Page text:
According to an IOMC proposal to be considered within the SAICM process, a post-2020 framework for integrated chemicals and waste management should include:
- developing basic national chemical management systems and capacities in all countries;
- integrating chemicals management in key industry sectors and product value chains; and
- integrating chemicals management with sustainable development issues and initiatives.
At an intersessional meeting of SAICM, which took place from 29 August to 2 September 2022 in Bucharest, Romania, delegates developed a draft of a single consolidated document for the future post-2020 framework, to be fleshed out in subsequent intersessional meetings leading up to ICCM-5.
Looking ahead: Creating a strong framework for chemicals management
GCO-II found that global chemical production capacity of 2.3 billion tonnes in 2017 is set to double by 2030. According to UNEP’s assessment of issues of concern, the existing multilateral regime, which addresses specific chemicals and chemical groups, leaves many gaps. Some substitutions for hazardous chemicals also turn out to be “regrettable substitutions” that have equally negative impacts. Rapid changes sparked by adoption of new technologies and the changing global environment are meanwhile posing new challenges.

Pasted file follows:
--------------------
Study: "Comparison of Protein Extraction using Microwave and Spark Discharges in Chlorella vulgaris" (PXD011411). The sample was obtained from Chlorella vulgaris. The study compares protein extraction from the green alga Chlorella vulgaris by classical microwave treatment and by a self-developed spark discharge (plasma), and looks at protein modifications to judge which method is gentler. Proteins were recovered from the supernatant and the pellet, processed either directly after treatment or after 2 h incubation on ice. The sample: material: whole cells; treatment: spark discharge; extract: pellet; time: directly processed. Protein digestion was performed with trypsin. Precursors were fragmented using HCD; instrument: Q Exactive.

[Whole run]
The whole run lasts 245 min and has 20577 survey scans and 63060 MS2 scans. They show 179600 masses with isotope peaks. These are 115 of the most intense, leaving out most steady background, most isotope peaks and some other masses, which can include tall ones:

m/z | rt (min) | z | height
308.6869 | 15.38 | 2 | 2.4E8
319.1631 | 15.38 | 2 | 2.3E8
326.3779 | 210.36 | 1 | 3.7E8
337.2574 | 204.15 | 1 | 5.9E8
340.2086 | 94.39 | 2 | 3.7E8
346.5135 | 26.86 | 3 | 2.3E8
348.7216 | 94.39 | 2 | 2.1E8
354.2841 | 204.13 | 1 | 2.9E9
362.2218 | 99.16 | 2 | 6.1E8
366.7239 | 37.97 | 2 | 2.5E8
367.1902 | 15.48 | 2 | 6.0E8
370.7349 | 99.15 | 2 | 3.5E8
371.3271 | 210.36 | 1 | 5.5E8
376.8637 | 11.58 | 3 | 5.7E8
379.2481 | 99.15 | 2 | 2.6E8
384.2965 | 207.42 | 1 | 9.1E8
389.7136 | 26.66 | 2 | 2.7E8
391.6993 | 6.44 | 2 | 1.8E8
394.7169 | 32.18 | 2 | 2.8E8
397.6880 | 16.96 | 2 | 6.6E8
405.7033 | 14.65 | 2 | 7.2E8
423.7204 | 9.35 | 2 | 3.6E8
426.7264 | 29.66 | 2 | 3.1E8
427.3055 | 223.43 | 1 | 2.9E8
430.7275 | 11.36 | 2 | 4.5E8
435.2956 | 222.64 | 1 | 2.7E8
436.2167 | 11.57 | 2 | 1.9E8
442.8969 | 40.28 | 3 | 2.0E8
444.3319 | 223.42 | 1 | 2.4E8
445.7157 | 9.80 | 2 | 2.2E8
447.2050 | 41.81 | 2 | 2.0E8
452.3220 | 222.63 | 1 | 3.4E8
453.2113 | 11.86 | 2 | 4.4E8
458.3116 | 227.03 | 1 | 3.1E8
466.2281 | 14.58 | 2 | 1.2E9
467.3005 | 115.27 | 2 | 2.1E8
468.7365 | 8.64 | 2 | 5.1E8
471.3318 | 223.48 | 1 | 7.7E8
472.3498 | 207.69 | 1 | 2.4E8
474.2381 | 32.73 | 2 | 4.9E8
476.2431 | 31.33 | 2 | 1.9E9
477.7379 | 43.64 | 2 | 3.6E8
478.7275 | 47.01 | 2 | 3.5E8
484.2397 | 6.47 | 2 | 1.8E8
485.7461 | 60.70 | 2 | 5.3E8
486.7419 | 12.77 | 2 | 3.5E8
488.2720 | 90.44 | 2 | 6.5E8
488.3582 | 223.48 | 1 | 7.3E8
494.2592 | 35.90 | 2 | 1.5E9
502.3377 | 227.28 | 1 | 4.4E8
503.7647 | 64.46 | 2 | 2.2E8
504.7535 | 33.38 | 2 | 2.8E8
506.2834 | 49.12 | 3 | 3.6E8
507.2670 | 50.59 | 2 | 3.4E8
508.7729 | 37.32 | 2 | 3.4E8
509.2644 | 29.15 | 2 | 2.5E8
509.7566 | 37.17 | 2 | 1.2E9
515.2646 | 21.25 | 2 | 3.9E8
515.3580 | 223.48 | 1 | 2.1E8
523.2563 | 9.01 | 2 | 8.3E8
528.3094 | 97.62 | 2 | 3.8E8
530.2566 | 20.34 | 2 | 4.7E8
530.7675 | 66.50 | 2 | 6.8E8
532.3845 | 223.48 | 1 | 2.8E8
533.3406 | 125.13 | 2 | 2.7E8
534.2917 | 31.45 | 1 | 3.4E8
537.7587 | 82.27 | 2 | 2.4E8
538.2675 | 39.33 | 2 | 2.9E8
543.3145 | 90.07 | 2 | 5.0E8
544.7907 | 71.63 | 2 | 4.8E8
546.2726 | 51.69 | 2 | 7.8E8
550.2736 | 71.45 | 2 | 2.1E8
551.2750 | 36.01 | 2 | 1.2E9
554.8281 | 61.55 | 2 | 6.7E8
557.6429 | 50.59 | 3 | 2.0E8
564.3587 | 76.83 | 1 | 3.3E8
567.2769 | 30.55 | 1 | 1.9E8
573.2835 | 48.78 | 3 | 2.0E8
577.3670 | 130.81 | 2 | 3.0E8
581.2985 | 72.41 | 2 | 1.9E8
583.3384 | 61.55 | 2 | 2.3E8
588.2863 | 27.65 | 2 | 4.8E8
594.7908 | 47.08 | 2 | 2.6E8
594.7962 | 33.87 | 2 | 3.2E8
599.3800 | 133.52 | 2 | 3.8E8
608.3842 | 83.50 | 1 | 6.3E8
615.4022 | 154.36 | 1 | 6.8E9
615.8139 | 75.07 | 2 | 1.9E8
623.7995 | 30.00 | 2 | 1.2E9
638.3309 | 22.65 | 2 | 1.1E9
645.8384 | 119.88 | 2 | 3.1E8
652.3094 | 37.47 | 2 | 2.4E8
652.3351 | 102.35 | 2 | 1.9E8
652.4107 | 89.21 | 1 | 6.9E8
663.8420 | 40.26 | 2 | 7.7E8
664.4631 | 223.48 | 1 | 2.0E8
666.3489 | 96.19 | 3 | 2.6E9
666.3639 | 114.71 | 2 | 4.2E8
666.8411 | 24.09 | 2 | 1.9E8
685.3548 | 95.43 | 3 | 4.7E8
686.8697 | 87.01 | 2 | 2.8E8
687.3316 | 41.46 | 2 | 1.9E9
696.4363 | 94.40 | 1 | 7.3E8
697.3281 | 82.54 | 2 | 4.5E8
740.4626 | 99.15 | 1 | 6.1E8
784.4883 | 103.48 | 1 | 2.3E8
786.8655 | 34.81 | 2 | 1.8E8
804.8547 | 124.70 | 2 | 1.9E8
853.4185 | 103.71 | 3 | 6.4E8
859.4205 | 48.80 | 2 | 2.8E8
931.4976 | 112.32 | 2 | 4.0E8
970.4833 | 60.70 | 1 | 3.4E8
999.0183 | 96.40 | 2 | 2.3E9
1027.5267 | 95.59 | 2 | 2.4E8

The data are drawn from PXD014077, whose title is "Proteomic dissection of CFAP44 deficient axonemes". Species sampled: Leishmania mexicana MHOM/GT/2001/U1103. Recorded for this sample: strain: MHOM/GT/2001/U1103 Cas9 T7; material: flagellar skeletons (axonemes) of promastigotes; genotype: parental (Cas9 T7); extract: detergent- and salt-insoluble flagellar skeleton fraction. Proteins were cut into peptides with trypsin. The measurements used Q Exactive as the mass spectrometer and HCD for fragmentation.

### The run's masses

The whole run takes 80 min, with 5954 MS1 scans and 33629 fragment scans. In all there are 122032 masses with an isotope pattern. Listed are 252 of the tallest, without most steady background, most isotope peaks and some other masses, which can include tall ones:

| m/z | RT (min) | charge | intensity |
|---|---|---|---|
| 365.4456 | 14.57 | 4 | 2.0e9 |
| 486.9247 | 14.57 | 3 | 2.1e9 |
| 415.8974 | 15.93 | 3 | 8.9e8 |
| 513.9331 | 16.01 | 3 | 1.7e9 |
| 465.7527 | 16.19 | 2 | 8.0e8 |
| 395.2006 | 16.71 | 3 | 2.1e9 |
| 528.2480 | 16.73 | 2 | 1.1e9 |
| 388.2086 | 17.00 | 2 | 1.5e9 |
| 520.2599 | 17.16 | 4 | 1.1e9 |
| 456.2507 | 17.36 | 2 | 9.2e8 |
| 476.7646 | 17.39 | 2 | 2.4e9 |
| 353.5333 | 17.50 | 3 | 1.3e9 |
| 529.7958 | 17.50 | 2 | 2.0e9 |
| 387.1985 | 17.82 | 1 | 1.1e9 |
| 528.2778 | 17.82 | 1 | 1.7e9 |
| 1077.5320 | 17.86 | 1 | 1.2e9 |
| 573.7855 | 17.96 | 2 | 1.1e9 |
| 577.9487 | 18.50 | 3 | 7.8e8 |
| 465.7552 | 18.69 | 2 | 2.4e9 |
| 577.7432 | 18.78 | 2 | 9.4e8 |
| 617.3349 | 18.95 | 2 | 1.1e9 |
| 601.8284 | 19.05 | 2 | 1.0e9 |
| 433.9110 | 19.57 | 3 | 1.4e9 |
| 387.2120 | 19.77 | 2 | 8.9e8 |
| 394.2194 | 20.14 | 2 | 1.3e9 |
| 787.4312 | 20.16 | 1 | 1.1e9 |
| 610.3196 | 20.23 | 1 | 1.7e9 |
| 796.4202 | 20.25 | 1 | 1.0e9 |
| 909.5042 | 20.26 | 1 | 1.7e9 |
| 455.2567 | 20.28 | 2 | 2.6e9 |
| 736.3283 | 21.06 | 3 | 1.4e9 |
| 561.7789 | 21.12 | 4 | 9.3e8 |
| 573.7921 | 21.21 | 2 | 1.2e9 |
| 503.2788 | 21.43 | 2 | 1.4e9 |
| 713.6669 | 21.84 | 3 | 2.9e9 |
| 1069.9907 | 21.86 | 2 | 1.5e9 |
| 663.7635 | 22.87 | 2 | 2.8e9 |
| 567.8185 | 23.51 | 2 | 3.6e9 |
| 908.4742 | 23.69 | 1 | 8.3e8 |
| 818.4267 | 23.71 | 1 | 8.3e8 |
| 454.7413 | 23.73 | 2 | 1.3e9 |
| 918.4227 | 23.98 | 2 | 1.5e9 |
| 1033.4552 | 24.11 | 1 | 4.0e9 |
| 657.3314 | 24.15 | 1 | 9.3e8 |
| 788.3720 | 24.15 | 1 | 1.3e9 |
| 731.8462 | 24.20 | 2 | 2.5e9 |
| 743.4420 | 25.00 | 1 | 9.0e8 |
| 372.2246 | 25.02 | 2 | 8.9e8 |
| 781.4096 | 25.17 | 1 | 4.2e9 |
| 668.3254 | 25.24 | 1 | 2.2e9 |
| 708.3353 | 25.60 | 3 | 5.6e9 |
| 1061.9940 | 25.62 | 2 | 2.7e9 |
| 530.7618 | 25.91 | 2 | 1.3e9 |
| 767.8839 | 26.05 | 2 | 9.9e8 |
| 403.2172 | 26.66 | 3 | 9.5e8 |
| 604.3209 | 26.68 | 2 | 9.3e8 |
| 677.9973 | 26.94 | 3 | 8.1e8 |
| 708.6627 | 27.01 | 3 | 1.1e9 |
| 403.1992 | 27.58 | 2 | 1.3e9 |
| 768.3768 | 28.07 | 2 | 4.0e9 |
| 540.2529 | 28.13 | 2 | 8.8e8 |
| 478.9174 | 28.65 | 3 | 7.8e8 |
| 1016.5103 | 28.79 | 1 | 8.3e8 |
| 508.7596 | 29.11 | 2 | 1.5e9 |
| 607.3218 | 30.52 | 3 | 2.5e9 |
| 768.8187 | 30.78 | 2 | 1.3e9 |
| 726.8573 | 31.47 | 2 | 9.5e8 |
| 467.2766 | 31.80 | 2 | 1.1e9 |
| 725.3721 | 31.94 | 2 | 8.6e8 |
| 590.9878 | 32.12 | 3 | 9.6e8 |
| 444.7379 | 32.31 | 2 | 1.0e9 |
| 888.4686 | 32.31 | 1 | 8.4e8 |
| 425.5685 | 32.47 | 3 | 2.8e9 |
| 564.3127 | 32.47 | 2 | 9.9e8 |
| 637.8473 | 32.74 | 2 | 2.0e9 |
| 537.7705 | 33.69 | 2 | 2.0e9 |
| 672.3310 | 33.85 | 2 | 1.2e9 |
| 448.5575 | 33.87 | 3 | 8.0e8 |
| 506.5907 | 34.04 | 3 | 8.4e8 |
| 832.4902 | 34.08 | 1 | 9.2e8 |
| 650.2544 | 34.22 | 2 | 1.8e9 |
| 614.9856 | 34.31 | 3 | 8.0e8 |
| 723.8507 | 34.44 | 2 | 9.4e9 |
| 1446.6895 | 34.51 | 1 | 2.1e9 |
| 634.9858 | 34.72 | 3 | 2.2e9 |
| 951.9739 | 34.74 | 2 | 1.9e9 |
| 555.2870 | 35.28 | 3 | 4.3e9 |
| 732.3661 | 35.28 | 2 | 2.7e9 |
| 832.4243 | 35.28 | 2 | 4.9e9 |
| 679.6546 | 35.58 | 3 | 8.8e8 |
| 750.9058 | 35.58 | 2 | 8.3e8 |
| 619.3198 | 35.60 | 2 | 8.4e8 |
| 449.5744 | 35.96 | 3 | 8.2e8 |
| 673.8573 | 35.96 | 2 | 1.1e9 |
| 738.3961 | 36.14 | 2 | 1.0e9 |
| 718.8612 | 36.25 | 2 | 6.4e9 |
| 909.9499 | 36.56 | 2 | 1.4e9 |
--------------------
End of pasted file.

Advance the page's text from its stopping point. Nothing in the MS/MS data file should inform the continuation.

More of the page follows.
A strong policy and programme framework on chemicals would include the ability to effectively track national and regional regulatory actions that signal emerging priorities, the UNEP report suggests. It would engage a wide range of stakeholders in the governance of chemical and waste management, beyond chemicals experts, such as law scholars, social scientists, and civil society organizations (CSOs) who would bring a sharper focus on social and environmental concerns relevant to chemicals management.
Ultimately, the sound management of chemicals will not take place in isolation from efforts to address the triple planetary crises of climate change, biodiversity loss, and pollution. A strong policy and management regime to address pollution and waste must be part of the global quest for a sustainable planet.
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This document has been developed within the framework of the Global Environment Facility (GEF) project ID: 9771 on Global Best Practices on Emerging Chemical Policy Issues of Concern under the Strategic Approach to International Chemicals Management (SAICM). This project is funded by the GEF, implemented by UNEP, and executed by the SAICM Secretariat. The International Institute for Sustainable Development acknowledges the financial contribution of the GEF to the development of this policy brief.
This Policy Brief is the third in a series featuring cross-cutting topics relating to the sound management of chemicals and waste. It was written by Delia Paul, Earth Negotiations Bulletin (ENB) team leader and writer. The series editor is Elena Kosolapova, Senior Policy Advisor, Tracking Progress Program, IISD.